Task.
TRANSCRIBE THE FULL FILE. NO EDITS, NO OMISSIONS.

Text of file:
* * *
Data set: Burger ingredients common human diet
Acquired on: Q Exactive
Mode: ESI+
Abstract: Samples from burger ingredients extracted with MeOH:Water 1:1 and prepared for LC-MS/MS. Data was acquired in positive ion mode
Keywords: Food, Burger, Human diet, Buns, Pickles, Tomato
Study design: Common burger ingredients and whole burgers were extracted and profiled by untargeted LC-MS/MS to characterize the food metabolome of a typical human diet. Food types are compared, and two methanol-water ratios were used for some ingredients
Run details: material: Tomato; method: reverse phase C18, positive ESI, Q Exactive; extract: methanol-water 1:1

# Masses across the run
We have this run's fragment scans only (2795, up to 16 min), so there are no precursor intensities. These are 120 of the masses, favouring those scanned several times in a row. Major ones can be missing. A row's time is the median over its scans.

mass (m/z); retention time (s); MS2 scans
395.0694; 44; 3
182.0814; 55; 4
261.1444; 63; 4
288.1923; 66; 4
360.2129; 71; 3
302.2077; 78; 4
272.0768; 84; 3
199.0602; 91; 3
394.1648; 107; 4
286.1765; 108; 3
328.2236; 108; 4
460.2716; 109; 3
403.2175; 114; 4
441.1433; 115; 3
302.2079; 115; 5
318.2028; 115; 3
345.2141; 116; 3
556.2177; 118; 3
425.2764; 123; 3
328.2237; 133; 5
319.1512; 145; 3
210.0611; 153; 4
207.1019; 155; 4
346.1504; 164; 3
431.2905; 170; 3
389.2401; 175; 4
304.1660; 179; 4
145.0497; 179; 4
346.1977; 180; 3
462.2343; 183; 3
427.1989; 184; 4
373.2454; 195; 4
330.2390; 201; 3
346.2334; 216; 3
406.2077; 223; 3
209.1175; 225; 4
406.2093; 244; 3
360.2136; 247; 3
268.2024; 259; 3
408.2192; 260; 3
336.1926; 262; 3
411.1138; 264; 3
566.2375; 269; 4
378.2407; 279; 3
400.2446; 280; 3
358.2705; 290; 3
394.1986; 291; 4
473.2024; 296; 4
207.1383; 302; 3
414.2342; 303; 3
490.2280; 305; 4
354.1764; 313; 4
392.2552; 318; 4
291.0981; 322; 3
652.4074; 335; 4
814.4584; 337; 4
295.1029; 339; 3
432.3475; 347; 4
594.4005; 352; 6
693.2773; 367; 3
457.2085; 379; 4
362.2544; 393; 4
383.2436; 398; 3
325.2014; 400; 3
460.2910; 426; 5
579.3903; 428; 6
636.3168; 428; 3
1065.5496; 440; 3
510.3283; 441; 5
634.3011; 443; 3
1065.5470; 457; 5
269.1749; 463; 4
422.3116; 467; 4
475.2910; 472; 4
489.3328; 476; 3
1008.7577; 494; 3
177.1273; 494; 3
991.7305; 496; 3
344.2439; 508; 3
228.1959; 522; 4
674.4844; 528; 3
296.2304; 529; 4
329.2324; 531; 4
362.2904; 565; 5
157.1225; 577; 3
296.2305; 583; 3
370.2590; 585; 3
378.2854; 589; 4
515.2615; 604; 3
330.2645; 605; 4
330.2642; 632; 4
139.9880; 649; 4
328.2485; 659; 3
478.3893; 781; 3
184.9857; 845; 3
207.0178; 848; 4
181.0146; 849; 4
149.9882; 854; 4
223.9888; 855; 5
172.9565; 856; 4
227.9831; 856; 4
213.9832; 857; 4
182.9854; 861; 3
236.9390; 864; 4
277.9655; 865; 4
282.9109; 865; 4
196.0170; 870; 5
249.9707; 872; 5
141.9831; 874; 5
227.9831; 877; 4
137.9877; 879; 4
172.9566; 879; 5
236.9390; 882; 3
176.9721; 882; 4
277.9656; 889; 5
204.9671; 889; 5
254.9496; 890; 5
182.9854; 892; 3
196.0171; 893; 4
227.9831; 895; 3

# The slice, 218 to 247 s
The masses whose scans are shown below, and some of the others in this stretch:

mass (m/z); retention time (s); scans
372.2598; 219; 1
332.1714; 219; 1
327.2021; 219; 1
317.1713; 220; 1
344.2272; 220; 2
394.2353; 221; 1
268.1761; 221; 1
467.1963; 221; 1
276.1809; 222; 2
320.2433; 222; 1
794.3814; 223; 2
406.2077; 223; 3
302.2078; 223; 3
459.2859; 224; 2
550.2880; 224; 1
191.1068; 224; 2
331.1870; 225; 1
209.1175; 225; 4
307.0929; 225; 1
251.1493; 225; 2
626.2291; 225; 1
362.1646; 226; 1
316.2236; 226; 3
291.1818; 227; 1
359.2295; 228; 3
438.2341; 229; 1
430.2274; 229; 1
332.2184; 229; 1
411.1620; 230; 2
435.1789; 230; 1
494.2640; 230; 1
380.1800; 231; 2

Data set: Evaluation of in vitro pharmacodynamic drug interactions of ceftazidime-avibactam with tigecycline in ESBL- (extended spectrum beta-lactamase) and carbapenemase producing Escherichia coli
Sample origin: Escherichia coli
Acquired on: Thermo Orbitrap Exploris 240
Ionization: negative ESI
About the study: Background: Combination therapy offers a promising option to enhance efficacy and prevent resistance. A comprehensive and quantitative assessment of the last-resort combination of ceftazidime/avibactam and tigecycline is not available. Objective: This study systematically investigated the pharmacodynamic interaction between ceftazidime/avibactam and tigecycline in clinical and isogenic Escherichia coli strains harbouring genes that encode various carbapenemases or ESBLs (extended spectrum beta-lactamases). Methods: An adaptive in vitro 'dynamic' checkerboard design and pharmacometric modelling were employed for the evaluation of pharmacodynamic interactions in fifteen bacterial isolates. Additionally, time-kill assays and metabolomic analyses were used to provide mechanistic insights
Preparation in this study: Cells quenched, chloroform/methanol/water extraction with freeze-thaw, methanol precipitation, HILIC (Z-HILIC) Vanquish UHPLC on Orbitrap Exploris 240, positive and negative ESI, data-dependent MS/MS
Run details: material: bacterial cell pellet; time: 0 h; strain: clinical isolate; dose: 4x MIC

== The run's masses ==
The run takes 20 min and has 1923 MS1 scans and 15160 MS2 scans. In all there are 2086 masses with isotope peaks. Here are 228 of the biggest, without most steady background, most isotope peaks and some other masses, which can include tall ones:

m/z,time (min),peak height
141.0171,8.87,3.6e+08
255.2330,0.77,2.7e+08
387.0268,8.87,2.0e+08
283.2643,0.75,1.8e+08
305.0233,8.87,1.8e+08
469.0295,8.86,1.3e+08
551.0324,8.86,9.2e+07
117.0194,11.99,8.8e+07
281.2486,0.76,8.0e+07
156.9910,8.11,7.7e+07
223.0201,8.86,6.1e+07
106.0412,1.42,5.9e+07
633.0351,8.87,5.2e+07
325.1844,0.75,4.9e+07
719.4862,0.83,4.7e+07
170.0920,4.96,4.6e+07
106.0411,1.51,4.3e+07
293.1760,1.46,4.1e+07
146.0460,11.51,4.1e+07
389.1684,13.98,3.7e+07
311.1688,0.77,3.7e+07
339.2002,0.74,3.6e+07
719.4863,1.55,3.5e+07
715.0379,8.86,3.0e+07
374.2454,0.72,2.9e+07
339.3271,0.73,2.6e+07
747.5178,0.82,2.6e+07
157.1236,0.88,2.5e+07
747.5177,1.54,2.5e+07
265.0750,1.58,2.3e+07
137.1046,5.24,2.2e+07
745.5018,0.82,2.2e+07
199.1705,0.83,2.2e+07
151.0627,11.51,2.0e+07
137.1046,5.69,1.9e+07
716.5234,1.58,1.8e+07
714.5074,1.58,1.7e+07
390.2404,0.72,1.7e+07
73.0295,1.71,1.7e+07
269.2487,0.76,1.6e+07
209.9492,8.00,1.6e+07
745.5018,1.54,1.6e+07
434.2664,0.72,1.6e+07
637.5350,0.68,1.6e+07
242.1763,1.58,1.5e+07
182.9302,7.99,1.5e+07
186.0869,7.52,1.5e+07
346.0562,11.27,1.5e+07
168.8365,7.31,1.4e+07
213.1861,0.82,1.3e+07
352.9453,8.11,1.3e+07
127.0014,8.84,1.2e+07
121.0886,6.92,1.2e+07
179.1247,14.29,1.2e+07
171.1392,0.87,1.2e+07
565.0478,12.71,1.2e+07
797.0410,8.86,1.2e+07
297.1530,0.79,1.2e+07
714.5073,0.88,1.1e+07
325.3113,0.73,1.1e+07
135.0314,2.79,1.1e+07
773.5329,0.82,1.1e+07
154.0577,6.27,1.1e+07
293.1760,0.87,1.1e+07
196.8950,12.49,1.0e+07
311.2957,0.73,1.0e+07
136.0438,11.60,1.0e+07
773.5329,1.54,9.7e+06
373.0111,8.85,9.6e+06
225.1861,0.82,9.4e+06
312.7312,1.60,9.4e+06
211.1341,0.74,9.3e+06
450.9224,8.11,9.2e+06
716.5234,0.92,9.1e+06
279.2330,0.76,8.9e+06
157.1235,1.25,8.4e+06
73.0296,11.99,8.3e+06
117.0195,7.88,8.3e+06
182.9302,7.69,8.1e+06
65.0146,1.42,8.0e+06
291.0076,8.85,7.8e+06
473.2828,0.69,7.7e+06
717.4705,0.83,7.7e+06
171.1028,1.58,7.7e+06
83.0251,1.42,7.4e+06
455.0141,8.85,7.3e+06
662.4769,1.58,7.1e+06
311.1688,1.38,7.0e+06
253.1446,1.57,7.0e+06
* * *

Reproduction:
Data set: Burger ingredients common human diet
Acquired on: Q Exactive
Mode: ESI+
Abstract: Samples from burger ingredients extracted with MeOH:Water 1:1 and prepared for LC-MS/MS. Data was acquired in positive ion mode
Keywords: Food, Burger, Human diet, Buns, Pickles, Tomato
Study design: Common burger ingredients and whole burgers were extracted and profiled by untargeted LC-MS/MS to characterize the food metabolome of a typical human diet. Food types are compared, and two methanol-water ratios were used for some ingredients
Run details: material: Tomato; method: reverse phase C18, positive ESI, Q Exactive; extract: methanol-water 1:1

# Masses across the run
We have this run's fragment scans only (2795, up to 16 min), so there are no precursor intensities. These are 120 of the masses, favouring those scanned several times in a row. Major ones can be missing. A row's time is the median over its scans.

mass (m/z); retention time (s); MS2 scans
395.0694; 44; 3
182.0814; 55; 4
261.1444; 63; 4
288.1923; 66; 4
360.2129; 71; 3
302.2077; 78; 4
272.0768; 84; 3
199.0602; 91; 3
394.1648; 107; 4
286.1765; 108; 3
328.2236; 108; 4
460.2716; 109; 3
403.2175; 114; 4
441.1433; 115; 3
302.2079; 115; 5
318.2028; 115; 3
345.2141; 116; 3
556.2177; 118; 3
425.2764; 123; 3
328.2237; 133; 5
319.1512; 145; 3
210.0611; 153; 4
207.1019; 155; 4
346.1504; 164; 3
431.2905; 170; 3
389.2401; 175; 4
304.1660; 179; 4
145.0497; 179; 4
346.1977; 180; 3
462.2343; 183; 3
427.1989; 184; 4
373.2454; 195; 4
330.2390; 201; 3
346.2334; 216; 3
406.2077; 223; 3
209.1175; 225; 4
406.2093; 244; 3
360.2136; 247; 3
268.2024; 259; 3
408.2192; 260; 3
336.1926; 262; 3
411.1138; 264; 3
566.2375; 269; 4
378.2407; 279; 3
400.2446; 280; 3
358.2705; 290; 3
394.1986; 291; 4
473.2024; 296; 4
207.1383; 302; 3
414.2342; 303; 3
490.2280; 305; 4
354.1764; 313; 4
392.2552; 318; 4
291.0981; 322; 3
652.4074; 335; 4
814.4584; 337; 4
295.1029; 339; 3
432.3475; 347; 4
594.4005; 352; 6
693.2773; 367; 3
457.2085; 379; 4
362.2544; 393; 4
383.2436; 398; 3
325.2014; 400; 3
460.2910; 426; 5
579.3903; 428; 6
636.3168; 428; 3
1065.5496; 440; 3
510.3283; 441; 5
634.3011; 443; 3
1065.5470; 457; 5
269.1749; 463; 4
422.3116; 467; 4
475.2910; 472; 4
489.3328; 476; 3
1008.7577; 494; 3
177.1273; 494; 3
991.7305; 496; 3
344.2439; 508; 3
228.1959; 522; 4
674.4844; 528; 3
296.2304; 529; 4
329.2324; 531; 4
362.2904; 565; 5
157.1225; 577; 3
296.2305; 583; 3
370.2590; 585; 3
378.2854; 589; 4
515.2615; 604; 3
330.2645; 605; 4
330.2642; 632; 4
139.9880; 649; 4
328.2485; 659; 3
478.3893; 781; 3
184.9857; 845; 3
207.0178; 848; 4
181.0146; 849; 4
149.9882; 854; 4
223.9888; 855; 5
172.9565; 856; 4
227.9831; 856; 4
213.9832; 857; 4
182.9854; 861; 3
236.9390; 864; 4
277.9655; 865; 4
282.9109; 865; 4
196.0170; 870; 5
249.9707; 872; 5
141.9831; 874; 5
227.9831; 877; 4
137.9877; 879; 4
172.9566; 879; 5
236.9390; 882; 3
176.9721; 882; 4
277.9656; 889; 5
204.9671; 889; 5
254.9496; 890; 5
182.9854; 892; 3
196.0171; 893; 4
227.9831; 895; 3

# The slice, 218 to 247 s
The masses whose scans are shown below, and some of the others in this stretch:

mass (m/z); retention time (s); scans
372.2598; 219; 1
332.1714; 219; 1
327.2021; 219; 1
317.1713; 220; 1
344.2272; 220; 2
394.2353; 221; 1
268.1761; 221; 1
467.1963; 221; 1
276.1809; 222; 2
320.2433; 222; 1
794.3814; 223; 2
406.2077; 223; 3
302.2078; 223; 3
459.2859; 224; 2
550.2880; 224; 1
191.1068; 224; 2
331.1870; 225; 1
209.1175; 225; 4
307.0929; 225; 1
251.1493; 225; 2
626.2291; 225; 1
362.1646; 226; 1
316.2236; 226; 3
291.1818; 227; 1
359.2295; 228; 3
438.2341; 229; 1
430.2274; 229; 1
332.2184; 229; 1
411.1620; 230; 2
435.1789; 230; 1
494.2640; 230; 1
380.1800; 231; 2

Data set: Evaluation of in vitro pharmacodynamic drug interactions of ceftazidime-avibactam with tigecycline in ESBL- (extended spectrum beta-lactamase) and carbapenemase producing Escherichia coli
Sample origin: Escherichia coli
Acquired on: Thermo Orbitrap Exploris 240
Ionization: negative ESI
About the study: Background: Combination therapy offers a promising option to enhance efficacy and prevent resistance. A comprehensive and quantitative assessment of the last-resort combination of ceftazidime/avibactam and tigecycline is not available. Objective: This study systematically investigated the pharmacodynamic interaction between ceftazidime/avibactam and tigecycline in clinical and isogenic Escherichia coli strains harbouring genes that encode various carbapenemases or ESBLs (extended spectrum beta-lactamases). Methods: An adaptive in vitro 'dynamic' checkerboard design and pharmacometric modelling were employed for the evaluation of pharmacodynamic interactions in fifteen bacterial isolates. Additionally, time-kill assays and metabolomic analyses were used to provide mechanistic insights
Preparation in this study: Cells quenched, chloroform/methanol/water extraction with freeze-thaw, methanol precipitation, HILIC (Z-HILIC) Vanquish UHPLC on Orbitrap Exploris 240, positive and negative ESI, data-dependent MS/MS
Run details: material: bacterial cell pellet; time: 0 h; strain: clinical isolate; dose: 4x MIC

== The run's masses ==
The run takes 20 min and has 1923 MS1 scans and 15160 MS2 scans. In all there are 2086 masses with isotope peaks. Here are 228 of the biggest, without most steady background, most isotope peaks and some other masses, which can include tall ones:

m/z,time (min),peak height
141.0171,8.87,3.6e+08
255.2330,0.77,2.7e+08
387.0268,8.87,2.0e+08
283.2643,0.75,1.8e+08
305.0233,8.87,1.8e+08
469.0295,8.86,1.3e+08
551.0324,8.86,9.2e+07
117.0194,11.99,8.8e+07
281.2486,0.76,8.0e+07
156.9910,8.11,7.7e+07
223.0201,8.86,6.1e+07
106.0412,1.42,5.9e+07
633.0351,8.87,5.2e+07
325.1844,0.75,4.9e+07
719.4862,0.83,4.7e+07
170.0920,4.96,4.6e+07
106.0411,1.51,4.3e+07
293.1760,1.46,4.1e+07
146.0460,11.51,4.1e+07
389.1684,13.98,3.7e+07
311.1688,0.77,3.7e+07
339.2002,0.74,3.6e+07
719.4863,1.55,3.5e+07
715.0379,8.86,3.0e+07
374.2454,0.72,2.9e+07
339.3271,0.73,2.6e+07
747.5178,0.82,2.6e+07
157.1236,0.88,2.5e+07
747.5177,1.54,2.5e+07
265.0750,1.58,2.3e+07
137.1046,5.24,2.2e+07
745.5018,0.82,2.2e+07
199.1705,0.83,2.2e+07
151.0627,11.51,2.0e+07
137.1046,5.69,1.9e+07
716.5234,1.58,1.8e+07
714.5074,1.58,1.7e+07
390.2404,0.72,1.7e+07
73.0295,1.71,1.7e+07
269.2487,0.76,1.6e+07
209.9492,8.00,1.6e+07
745.5018,1.54,1.6e+07
434.2664,0.72,1.6e+07
637.5350,0.68,1.6e+07
242.1763,1.58,1.5e+07
182.9302,7.99,1.5e+07
186.0869,7.52,1.5e+07
346.0562,11.27,1.5e+07
168.8365,7.31,1.4e+07
213.1861,0.82,1.3e+07
352.9453,8.11,1.3e+07
127.0014,8.84,1.2e+07
121.0886,6.92,1.2e+07
179.1247,14.29,1.2e+07
171.1392,0.87,1.2e+07
565.0478,12.71,1.2e+07
797.0410,8.86,1.2e+07
297.1530,0.79,1.2e+07
714.5073,0.88,1.1e+07
325.3113,0.73,1.1e+07
135.0314,2.79,1.1e+07
773.5329,0.82,1.1e+07
154.0577,6.27,1.1e+07
293.1760,0.87,1.1e+07
196.8950,12.49,1.0e+07
311.2957,0.73,1.0e+07
136.0438,11.60,1.0e+07
773.5329,1.54,9.7e+06
373.0111,8.85,9.6e+06
225.1861,0.82,9.4e+06
312.7312,1.60,9.4e+06
211.1341,0.74,9.3e+06
450.9224,8.11,9.2e+06
716.5234,0.92,9.1e+06
279.2330,0.76,8.9e+06
157.1235,1.25,8.4e+06
73.0296,11.99,8.3e+06
117.0195,7.88,8.3e+06
182.9302,7.69,8.1e+06
65.0146,1.42,8.0e+06
291.0076,8.85,7.8e+06
473.2828,0.69,7.7e+06
717.4705,0.83,7.7e+06
171.1028,1.58,7.7e+06
83.0251,1.42,7.4e+06
455.0141,8.85,7.3e+06
662.4769,1.58,7.1e+06
311.1688,1.38,7.0e+06
253.1446,1.57,7.0e+06